• Elevation. Another way to reduce swelling is to elevate your ankle above the level of your heart, especially at night. (It’s a little-known fact that gravity helps reduce swelling by draining excess fluid.)

Medications for ankle sprain

Many over-the-counter pain relievers have enough punch to manage the pain:

  • Ibuprofen (Advil)
  • Naproxen sodium (Aleve)
  • Acetaminophen (Tylenol)

Other treatments

Walking on a sprained ankle hurts like crap, so you may want to use crutches when the pain and swelling subsides. 

Depending on the ankle sprain severity, your doctor may recommend:

  • Elastic bandage
  • Sports tape
  • Ankle support brace to stabilize the ankle 

In the case of a really severe sprain, these may be needed to immobilize the ankle as it heals:

  • Cast 
  • Walking boot 

Physical therapy

When the swelling and pain go down enough to resume activity, your doctor will ask you to begin a series of exercises to restore your ankle’s range of motion, stability, flexibility, and strength.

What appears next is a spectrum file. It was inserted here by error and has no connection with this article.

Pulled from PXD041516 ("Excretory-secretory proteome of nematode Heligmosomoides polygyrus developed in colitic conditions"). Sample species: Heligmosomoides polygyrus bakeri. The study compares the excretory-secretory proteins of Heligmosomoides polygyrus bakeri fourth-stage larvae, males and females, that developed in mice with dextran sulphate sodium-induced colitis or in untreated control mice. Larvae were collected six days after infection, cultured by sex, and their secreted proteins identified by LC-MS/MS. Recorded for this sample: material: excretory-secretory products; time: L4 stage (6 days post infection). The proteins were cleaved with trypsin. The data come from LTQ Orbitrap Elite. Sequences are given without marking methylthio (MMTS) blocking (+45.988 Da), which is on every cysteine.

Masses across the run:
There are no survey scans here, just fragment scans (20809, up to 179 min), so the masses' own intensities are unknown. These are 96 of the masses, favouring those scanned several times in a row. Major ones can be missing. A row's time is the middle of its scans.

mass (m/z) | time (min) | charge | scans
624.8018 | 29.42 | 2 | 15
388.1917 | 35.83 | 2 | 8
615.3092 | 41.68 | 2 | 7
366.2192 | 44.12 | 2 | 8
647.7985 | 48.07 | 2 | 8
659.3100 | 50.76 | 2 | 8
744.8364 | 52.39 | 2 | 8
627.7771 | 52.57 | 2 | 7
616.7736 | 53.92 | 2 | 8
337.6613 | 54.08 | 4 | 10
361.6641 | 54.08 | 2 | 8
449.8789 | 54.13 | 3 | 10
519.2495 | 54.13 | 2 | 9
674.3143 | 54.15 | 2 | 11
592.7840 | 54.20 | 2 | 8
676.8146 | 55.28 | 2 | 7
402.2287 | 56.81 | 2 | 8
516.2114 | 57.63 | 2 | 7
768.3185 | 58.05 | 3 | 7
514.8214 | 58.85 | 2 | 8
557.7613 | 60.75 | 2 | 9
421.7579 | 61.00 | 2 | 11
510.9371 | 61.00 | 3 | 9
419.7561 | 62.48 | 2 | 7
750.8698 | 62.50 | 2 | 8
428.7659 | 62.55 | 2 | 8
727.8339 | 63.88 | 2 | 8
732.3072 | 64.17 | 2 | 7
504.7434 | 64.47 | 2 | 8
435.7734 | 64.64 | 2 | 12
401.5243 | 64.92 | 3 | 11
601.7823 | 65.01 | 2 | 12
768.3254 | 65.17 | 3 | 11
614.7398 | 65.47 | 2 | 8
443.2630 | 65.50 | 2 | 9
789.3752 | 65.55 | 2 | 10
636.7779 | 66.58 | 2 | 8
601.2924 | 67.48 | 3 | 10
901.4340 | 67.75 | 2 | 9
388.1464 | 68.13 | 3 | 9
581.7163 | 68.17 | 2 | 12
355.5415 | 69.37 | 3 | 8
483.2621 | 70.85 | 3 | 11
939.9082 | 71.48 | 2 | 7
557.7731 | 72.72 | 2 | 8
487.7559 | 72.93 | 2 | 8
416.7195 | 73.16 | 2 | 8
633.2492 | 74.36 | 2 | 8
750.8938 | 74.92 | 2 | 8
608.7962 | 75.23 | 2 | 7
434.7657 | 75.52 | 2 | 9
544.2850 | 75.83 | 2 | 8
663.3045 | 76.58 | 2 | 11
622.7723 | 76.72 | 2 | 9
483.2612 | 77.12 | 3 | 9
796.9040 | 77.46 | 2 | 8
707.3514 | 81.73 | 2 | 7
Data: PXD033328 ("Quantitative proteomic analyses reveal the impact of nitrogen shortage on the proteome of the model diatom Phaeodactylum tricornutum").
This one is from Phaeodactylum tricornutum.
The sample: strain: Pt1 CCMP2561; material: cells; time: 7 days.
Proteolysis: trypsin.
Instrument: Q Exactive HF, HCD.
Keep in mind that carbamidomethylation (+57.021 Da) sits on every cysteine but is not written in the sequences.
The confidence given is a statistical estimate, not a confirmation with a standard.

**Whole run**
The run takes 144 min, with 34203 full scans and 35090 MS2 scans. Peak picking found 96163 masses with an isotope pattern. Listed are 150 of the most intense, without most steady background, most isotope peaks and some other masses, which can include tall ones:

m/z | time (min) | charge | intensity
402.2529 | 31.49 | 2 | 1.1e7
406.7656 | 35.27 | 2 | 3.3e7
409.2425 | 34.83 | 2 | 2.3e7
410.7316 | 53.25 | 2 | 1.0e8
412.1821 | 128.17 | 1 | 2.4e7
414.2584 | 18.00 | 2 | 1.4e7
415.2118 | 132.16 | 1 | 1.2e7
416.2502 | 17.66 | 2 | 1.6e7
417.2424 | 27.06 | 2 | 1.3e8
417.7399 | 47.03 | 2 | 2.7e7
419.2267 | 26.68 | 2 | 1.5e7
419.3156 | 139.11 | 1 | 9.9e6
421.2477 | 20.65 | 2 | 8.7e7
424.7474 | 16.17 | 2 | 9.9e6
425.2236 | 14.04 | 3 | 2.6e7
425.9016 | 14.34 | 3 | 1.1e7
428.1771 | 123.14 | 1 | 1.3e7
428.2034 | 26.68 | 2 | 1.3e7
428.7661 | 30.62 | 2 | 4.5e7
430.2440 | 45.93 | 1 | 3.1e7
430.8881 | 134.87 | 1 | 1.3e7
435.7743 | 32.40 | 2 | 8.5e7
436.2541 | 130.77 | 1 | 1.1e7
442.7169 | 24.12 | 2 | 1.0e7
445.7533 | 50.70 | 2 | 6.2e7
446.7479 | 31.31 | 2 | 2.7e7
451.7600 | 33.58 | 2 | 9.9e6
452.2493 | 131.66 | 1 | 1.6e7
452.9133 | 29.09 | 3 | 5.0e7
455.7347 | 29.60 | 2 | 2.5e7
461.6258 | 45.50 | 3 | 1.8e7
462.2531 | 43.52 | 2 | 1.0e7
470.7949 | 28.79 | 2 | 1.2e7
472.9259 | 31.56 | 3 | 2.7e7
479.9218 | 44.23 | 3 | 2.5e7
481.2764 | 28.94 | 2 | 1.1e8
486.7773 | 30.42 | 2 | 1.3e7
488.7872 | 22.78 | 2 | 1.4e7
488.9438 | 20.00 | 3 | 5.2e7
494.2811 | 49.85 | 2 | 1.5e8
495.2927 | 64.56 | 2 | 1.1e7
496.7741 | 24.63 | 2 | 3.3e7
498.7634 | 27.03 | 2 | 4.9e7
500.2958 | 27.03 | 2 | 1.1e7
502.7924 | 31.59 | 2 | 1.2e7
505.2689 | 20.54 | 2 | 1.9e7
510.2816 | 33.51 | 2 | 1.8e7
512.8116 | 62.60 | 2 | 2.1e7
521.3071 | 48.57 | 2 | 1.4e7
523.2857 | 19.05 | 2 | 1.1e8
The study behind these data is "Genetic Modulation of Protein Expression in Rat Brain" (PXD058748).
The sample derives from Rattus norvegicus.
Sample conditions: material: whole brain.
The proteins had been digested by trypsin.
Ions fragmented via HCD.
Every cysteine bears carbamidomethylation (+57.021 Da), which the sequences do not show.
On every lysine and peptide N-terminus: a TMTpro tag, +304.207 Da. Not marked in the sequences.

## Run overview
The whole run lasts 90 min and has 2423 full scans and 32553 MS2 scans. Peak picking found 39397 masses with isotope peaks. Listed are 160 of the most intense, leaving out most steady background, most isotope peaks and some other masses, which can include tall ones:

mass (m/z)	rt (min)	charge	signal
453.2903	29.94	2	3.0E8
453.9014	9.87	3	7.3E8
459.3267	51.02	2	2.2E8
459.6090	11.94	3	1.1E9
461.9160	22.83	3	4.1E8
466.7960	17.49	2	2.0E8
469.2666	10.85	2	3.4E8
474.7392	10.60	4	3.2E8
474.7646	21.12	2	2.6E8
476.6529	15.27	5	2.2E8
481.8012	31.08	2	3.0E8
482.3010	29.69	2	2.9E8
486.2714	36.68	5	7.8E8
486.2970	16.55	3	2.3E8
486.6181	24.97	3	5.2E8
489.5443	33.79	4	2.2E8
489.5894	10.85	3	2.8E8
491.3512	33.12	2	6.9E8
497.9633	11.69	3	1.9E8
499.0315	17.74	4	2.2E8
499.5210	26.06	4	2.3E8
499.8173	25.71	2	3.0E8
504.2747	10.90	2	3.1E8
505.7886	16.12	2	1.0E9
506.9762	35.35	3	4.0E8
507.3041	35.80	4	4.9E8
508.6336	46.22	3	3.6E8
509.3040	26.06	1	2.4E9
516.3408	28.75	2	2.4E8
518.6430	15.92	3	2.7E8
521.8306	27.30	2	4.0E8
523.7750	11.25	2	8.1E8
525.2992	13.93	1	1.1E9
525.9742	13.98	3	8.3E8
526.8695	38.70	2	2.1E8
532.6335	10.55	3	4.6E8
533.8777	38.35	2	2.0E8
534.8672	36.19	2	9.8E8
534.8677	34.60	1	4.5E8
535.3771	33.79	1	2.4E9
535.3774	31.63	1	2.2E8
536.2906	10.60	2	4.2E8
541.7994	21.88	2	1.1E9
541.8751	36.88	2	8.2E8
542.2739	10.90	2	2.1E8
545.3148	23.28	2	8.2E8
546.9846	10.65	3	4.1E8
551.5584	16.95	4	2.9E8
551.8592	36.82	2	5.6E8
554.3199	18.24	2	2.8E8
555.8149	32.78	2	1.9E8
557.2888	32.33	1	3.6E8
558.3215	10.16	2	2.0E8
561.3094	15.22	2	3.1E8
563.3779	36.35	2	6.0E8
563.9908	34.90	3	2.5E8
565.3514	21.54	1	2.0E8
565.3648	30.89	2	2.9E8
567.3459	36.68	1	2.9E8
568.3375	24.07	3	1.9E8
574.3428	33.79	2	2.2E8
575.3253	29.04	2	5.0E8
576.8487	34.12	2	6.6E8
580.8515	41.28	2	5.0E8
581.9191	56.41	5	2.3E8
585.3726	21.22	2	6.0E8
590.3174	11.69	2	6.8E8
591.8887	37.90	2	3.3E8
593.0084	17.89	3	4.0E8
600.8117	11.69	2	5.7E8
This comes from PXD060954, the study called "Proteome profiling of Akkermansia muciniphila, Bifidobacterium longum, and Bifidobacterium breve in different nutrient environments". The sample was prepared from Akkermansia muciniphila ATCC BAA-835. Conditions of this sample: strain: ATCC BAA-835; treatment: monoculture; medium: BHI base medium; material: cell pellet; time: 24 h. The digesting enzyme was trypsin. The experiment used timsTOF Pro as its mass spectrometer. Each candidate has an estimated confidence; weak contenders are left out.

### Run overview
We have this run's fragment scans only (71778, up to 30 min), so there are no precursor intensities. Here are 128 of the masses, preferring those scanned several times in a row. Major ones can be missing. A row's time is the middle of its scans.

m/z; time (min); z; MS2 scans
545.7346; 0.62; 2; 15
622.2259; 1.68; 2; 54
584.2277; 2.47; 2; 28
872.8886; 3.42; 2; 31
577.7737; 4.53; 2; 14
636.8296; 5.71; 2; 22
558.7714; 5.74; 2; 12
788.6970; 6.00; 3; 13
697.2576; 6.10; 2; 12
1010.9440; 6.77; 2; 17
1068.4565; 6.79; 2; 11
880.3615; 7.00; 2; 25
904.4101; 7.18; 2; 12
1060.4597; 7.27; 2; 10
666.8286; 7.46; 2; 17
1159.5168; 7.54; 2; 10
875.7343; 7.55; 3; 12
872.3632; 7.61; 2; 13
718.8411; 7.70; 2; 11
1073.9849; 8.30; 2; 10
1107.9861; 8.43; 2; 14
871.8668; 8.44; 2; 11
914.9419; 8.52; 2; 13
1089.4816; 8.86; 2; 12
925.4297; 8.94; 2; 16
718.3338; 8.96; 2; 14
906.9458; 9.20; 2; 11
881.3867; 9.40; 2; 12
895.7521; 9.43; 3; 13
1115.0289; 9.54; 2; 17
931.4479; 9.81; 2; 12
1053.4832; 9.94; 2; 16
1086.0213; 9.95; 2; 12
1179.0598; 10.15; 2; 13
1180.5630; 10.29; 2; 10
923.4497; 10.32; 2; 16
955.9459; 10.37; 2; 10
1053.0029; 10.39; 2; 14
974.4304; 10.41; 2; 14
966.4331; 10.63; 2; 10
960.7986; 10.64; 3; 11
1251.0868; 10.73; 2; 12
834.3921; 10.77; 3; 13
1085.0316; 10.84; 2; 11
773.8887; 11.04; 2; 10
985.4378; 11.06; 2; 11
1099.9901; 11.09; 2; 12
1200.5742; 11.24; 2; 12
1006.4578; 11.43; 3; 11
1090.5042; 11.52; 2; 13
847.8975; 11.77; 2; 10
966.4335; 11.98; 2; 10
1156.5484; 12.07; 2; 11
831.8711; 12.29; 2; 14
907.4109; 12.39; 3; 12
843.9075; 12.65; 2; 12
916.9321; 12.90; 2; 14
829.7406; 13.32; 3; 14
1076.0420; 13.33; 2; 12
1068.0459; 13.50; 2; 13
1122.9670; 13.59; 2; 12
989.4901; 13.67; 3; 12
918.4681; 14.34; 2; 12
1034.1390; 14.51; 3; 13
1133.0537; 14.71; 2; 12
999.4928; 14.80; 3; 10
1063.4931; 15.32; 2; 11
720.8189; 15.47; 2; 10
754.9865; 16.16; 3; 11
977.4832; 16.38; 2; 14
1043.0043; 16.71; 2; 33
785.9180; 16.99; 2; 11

Stability training is really important in order to retrain the ankle muscles to work together to support the joint as a way to prevent additional injury. 


In the extremest situations, when the injury doesn’t heal or remains unstable, surgery may be the next option. This is done to repair ligaments or reconstruct ligaments with other tissue.

Prevention of ankle sprains

To avoid all the hassles that come with ankle sprains, here are some ways to prevent it from happening to you:

  • Do stretches to warm up before you run
  • Don’t walk or run on uneven surfaces
  • Wear an ankle brace or tape 
  • Wear running shoes that fit well and are designed for running
  • Don’t run in high heels
  • Do stability training or yoga